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Steal That SEO Ranking Information and Let Your Content Soar, Guilt-Free

Steal That SEO Ranking Information and Let Your Content Soar, Guilt-Free

Art: Lucas Amunategui

I am not advocating plagiarism, not even close. I am talking about finding top-rated, online material that closely resembles yours and comparing the keywords, tags, and meta-data. If it’s different than yours, you may have a problem.

This doesn’t mean that your content is wrong, it simply means that your word choices may not align with current tastes, fashions, or with the mysterious Google Search machinations. Top-rated blogs have nothing to prove, they’ve made it to the top of the Google Search heap and gained ultimate visibility. If it’s more traffic that you’re after, you’ll have to dig in and understand the differences between your content and theirs so you can re-align your wording.

If the above resonates with your goals, then you and I are on the same page, and you may be interested in this approach.

Finding Your Keywords

This shouldn’t be brain surgery but due to the opaqueness of search engines, there really isn’t a single way forward. Let’s focus on Google Search as that is the most popular one. From what I’ve read, it seems we can enter about 32 keywords into the Google search bar. So go ahead, enter that title and description or as many keywords that best describe your content in Google Search. The goal is to use similar wording that your potential reader would.

If you’ve chosen the right words, the best matches that surface from the search will be your top contenders — i.e., they do what you do or say what you say but their links show up at the top of the search list. The title and descriptions in the search should be highly relevant to your own content (to the point that it may surprise you that so many people have already written on that exact same topic — but don’t let that discourage you).

Dissecting Top Contenders

Now, pull a couple of the top contenders and read their titles and first paragraphs. Do they do a better job describing your topic? Are they using different words, different phrases, and tones? Do they have better graphics? Are they more or less salesy, transparent, to the point, etc? These are critical content areas that the Google Search engine will parse to rank your posts.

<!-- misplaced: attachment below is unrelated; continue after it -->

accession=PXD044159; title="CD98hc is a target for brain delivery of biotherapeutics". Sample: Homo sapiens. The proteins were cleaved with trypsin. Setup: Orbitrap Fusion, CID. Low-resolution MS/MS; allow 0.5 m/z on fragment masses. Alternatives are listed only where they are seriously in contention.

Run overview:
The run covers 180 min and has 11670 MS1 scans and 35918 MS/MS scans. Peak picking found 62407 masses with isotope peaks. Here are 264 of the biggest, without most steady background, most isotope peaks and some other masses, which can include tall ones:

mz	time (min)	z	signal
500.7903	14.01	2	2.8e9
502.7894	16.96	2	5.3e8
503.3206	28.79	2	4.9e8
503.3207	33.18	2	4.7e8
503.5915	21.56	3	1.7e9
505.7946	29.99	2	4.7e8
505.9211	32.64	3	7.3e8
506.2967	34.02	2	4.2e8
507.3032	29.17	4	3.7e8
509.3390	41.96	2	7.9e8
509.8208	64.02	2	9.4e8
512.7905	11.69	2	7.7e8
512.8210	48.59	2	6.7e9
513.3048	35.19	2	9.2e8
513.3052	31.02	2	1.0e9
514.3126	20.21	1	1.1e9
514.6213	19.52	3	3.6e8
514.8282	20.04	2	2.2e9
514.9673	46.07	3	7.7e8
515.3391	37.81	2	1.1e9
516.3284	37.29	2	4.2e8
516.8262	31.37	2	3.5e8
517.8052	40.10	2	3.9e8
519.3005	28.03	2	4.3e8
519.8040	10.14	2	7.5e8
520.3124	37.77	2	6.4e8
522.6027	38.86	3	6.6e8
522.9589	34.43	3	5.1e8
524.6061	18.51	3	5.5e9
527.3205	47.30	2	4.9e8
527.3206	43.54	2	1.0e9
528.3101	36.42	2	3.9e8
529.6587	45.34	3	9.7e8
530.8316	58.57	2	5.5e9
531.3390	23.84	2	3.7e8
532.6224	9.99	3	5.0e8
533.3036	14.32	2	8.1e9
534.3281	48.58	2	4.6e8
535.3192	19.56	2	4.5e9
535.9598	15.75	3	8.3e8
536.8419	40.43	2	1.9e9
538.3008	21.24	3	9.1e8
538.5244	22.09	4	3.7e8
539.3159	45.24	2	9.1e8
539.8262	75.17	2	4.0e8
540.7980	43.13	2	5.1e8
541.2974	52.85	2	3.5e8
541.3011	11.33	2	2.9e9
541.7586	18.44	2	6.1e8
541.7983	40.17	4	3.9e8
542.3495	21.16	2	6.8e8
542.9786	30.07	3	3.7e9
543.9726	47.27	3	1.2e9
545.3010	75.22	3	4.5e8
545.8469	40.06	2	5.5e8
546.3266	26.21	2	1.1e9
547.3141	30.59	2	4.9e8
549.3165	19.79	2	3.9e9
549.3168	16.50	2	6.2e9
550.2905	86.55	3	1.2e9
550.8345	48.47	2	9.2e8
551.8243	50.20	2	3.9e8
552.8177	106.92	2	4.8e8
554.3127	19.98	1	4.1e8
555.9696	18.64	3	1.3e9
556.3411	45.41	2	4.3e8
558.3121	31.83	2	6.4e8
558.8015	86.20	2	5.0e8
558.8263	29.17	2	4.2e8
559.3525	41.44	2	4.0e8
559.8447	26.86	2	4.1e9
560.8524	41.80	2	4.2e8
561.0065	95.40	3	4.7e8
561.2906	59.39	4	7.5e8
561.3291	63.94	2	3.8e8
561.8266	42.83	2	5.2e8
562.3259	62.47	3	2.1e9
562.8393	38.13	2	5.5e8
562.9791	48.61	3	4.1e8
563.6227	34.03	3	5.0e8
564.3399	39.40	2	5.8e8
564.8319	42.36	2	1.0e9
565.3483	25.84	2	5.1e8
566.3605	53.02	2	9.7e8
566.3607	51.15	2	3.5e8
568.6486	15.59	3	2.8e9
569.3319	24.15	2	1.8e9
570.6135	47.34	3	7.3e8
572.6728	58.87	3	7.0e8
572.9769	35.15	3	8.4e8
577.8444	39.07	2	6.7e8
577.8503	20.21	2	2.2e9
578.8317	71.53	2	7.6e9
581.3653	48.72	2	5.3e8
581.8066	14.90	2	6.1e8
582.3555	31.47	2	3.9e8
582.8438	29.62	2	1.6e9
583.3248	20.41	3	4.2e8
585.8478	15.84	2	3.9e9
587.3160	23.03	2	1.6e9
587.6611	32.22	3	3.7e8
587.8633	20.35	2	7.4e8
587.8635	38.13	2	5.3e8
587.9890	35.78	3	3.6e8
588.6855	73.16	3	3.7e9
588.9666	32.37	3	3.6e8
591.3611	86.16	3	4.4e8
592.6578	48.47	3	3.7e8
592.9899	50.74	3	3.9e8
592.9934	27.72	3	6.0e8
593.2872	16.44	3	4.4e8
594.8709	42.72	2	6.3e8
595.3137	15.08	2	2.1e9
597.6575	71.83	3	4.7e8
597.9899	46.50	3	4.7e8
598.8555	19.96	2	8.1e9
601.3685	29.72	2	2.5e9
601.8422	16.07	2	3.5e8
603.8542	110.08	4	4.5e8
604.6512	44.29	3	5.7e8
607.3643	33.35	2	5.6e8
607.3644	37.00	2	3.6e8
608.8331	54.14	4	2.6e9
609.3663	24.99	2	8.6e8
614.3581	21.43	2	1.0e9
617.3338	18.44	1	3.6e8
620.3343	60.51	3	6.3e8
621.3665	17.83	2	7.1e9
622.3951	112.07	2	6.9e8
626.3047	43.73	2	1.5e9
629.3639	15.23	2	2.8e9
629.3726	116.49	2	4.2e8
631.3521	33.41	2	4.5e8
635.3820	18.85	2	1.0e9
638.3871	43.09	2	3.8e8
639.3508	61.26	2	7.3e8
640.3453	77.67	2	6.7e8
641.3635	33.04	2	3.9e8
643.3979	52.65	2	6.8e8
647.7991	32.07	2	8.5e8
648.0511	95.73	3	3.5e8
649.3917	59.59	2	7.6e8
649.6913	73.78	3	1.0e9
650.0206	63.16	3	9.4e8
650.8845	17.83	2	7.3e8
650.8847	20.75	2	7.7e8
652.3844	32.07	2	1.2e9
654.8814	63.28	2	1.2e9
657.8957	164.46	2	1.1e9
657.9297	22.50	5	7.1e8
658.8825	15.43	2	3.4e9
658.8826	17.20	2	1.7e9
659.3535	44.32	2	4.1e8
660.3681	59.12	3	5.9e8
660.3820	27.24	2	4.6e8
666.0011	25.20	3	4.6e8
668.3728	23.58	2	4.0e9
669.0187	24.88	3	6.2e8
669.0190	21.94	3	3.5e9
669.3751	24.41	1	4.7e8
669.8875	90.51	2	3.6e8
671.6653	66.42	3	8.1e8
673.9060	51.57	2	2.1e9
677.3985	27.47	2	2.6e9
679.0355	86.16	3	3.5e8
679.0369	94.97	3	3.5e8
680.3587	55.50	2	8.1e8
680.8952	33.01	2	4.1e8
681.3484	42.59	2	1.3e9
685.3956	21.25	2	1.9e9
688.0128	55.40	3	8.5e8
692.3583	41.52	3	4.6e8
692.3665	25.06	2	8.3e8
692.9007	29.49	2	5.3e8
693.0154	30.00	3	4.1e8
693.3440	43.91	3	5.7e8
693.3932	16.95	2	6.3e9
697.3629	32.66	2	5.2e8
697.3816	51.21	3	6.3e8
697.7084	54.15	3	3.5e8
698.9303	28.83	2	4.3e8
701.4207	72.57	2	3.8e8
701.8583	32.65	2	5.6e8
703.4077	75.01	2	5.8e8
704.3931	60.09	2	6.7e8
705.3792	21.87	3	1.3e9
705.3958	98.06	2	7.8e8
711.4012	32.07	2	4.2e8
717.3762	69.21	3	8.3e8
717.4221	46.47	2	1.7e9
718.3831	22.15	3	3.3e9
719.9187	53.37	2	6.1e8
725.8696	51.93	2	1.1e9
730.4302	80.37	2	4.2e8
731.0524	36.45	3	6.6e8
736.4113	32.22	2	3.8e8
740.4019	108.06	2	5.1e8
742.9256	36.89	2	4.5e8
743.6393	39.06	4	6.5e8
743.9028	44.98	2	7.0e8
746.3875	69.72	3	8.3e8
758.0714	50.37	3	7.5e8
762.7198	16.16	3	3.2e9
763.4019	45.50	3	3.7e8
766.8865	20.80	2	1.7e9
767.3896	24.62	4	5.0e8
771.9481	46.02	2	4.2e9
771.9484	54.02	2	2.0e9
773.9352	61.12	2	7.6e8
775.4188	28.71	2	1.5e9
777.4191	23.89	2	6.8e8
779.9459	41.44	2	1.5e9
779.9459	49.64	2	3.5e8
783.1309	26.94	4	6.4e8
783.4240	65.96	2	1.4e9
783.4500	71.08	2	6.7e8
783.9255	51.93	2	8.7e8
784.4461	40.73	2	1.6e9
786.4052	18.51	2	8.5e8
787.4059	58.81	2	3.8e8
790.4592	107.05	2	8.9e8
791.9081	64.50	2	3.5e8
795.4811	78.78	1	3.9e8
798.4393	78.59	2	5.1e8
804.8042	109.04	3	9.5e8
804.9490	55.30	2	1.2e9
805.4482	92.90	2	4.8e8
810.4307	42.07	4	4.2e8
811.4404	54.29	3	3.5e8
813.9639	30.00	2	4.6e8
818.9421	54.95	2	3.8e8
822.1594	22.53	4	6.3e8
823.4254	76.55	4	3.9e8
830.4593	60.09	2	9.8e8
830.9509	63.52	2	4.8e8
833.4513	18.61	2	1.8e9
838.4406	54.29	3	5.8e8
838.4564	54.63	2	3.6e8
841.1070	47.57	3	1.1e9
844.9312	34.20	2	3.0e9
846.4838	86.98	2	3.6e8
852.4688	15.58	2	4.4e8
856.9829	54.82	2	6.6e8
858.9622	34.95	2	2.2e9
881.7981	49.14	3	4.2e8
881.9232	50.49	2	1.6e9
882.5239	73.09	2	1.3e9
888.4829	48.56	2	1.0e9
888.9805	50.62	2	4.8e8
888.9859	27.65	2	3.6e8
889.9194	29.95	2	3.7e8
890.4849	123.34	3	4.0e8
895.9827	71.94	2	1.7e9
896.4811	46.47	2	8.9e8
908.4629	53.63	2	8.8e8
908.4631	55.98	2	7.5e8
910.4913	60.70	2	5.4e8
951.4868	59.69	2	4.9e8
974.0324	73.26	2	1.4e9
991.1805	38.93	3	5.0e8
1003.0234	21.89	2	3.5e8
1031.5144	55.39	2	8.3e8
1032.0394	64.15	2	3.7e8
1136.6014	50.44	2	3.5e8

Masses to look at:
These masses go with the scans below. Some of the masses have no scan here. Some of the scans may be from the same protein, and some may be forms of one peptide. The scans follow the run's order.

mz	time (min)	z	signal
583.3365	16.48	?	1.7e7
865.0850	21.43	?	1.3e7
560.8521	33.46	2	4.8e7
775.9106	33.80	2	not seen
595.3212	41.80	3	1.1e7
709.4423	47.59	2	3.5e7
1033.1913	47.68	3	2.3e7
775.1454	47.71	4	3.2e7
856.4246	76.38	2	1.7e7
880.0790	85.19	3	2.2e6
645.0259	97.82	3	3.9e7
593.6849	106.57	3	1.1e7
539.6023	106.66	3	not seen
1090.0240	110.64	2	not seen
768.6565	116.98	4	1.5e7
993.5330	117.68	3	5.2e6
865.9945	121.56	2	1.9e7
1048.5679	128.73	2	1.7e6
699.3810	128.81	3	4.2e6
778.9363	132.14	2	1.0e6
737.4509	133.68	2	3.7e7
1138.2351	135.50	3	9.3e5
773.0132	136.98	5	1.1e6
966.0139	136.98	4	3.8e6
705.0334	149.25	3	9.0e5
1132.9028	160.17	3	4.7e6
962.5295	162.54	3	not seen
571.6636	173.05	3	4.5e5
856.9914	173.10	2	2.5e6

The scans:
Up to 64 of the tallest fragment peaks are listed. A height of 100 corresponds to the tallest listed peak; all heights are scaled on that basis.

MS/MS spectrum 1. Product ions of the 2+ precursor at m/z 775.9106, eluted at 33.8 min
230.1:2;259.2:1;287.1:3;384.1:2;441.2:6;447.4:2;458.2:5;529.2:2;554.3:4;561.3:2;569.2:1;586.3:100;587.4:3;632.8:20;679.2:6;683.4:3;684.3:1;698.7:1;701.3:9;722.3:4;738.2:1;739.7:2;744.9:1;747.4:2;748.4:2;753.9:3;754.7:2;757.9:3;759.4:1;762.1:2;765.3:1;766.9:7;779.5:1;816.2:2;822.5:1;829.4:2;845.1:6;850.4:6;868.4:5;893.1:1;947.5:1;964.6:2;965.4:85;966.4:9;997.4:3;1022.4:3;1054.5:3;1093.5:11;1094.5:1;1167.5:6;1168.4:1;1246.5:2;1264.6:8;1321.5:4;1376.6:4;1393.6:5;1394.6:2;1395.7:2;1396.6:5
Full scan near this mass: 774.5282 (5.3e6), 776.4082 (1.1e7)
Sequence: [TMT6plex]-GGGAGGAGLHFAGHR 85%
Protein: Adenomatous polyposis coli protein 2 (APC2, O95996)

Though this will already reveal plenty, we can still dig deeper. Now, look at the source code for those top contenders (in chrome, it's as simple as selecting ‘view’ in the top toolbar then ‘developer’ and ‘view source’. Once inside, look for the content inside these critical HTML tags:

  • <title>…</title>
  • <H1>…</H1>
  • <H2>…<H2>

Also, look at the META tags in the header section of the HTML source:

  • <meta name=”title” content=”…” />
  • <meta name=”description” content=”…” />

If these top sites are using their HTML properly, you should see the distilled essence of that writer’s content hidden in plain sight within these tags. From my research (and truth be told, the information on this subject is numerous and all over the place), this is one of the areas that Google Search will use to index and rank content.

Also, even if you post on sites like Medium where you don’t control the HTML, knowing how other writers are using their tags and the text they put in it can help you tweak your own content. Either way, it would be foolish not to beef up yours.


I love this stuff; it feels like we’re in the Land of Oz and trying to peek behind the curtain. That said, be wary of big rewrites and constant updates, shouldn’t great writing be able to go viral using its own wings?

For an in-depth look at title writing for visibility and ranking, see “How to Write the Perfect Title That Ranks High on Searches and Generates Lots of Traffic”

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Manuel Amunategui

Author of “Grow Your Web Brand, Visibility & Traffic Organically: 5 Years of amunategui.github.Io and the Lessons I Learned from Growing My Online Community from the Ground Up”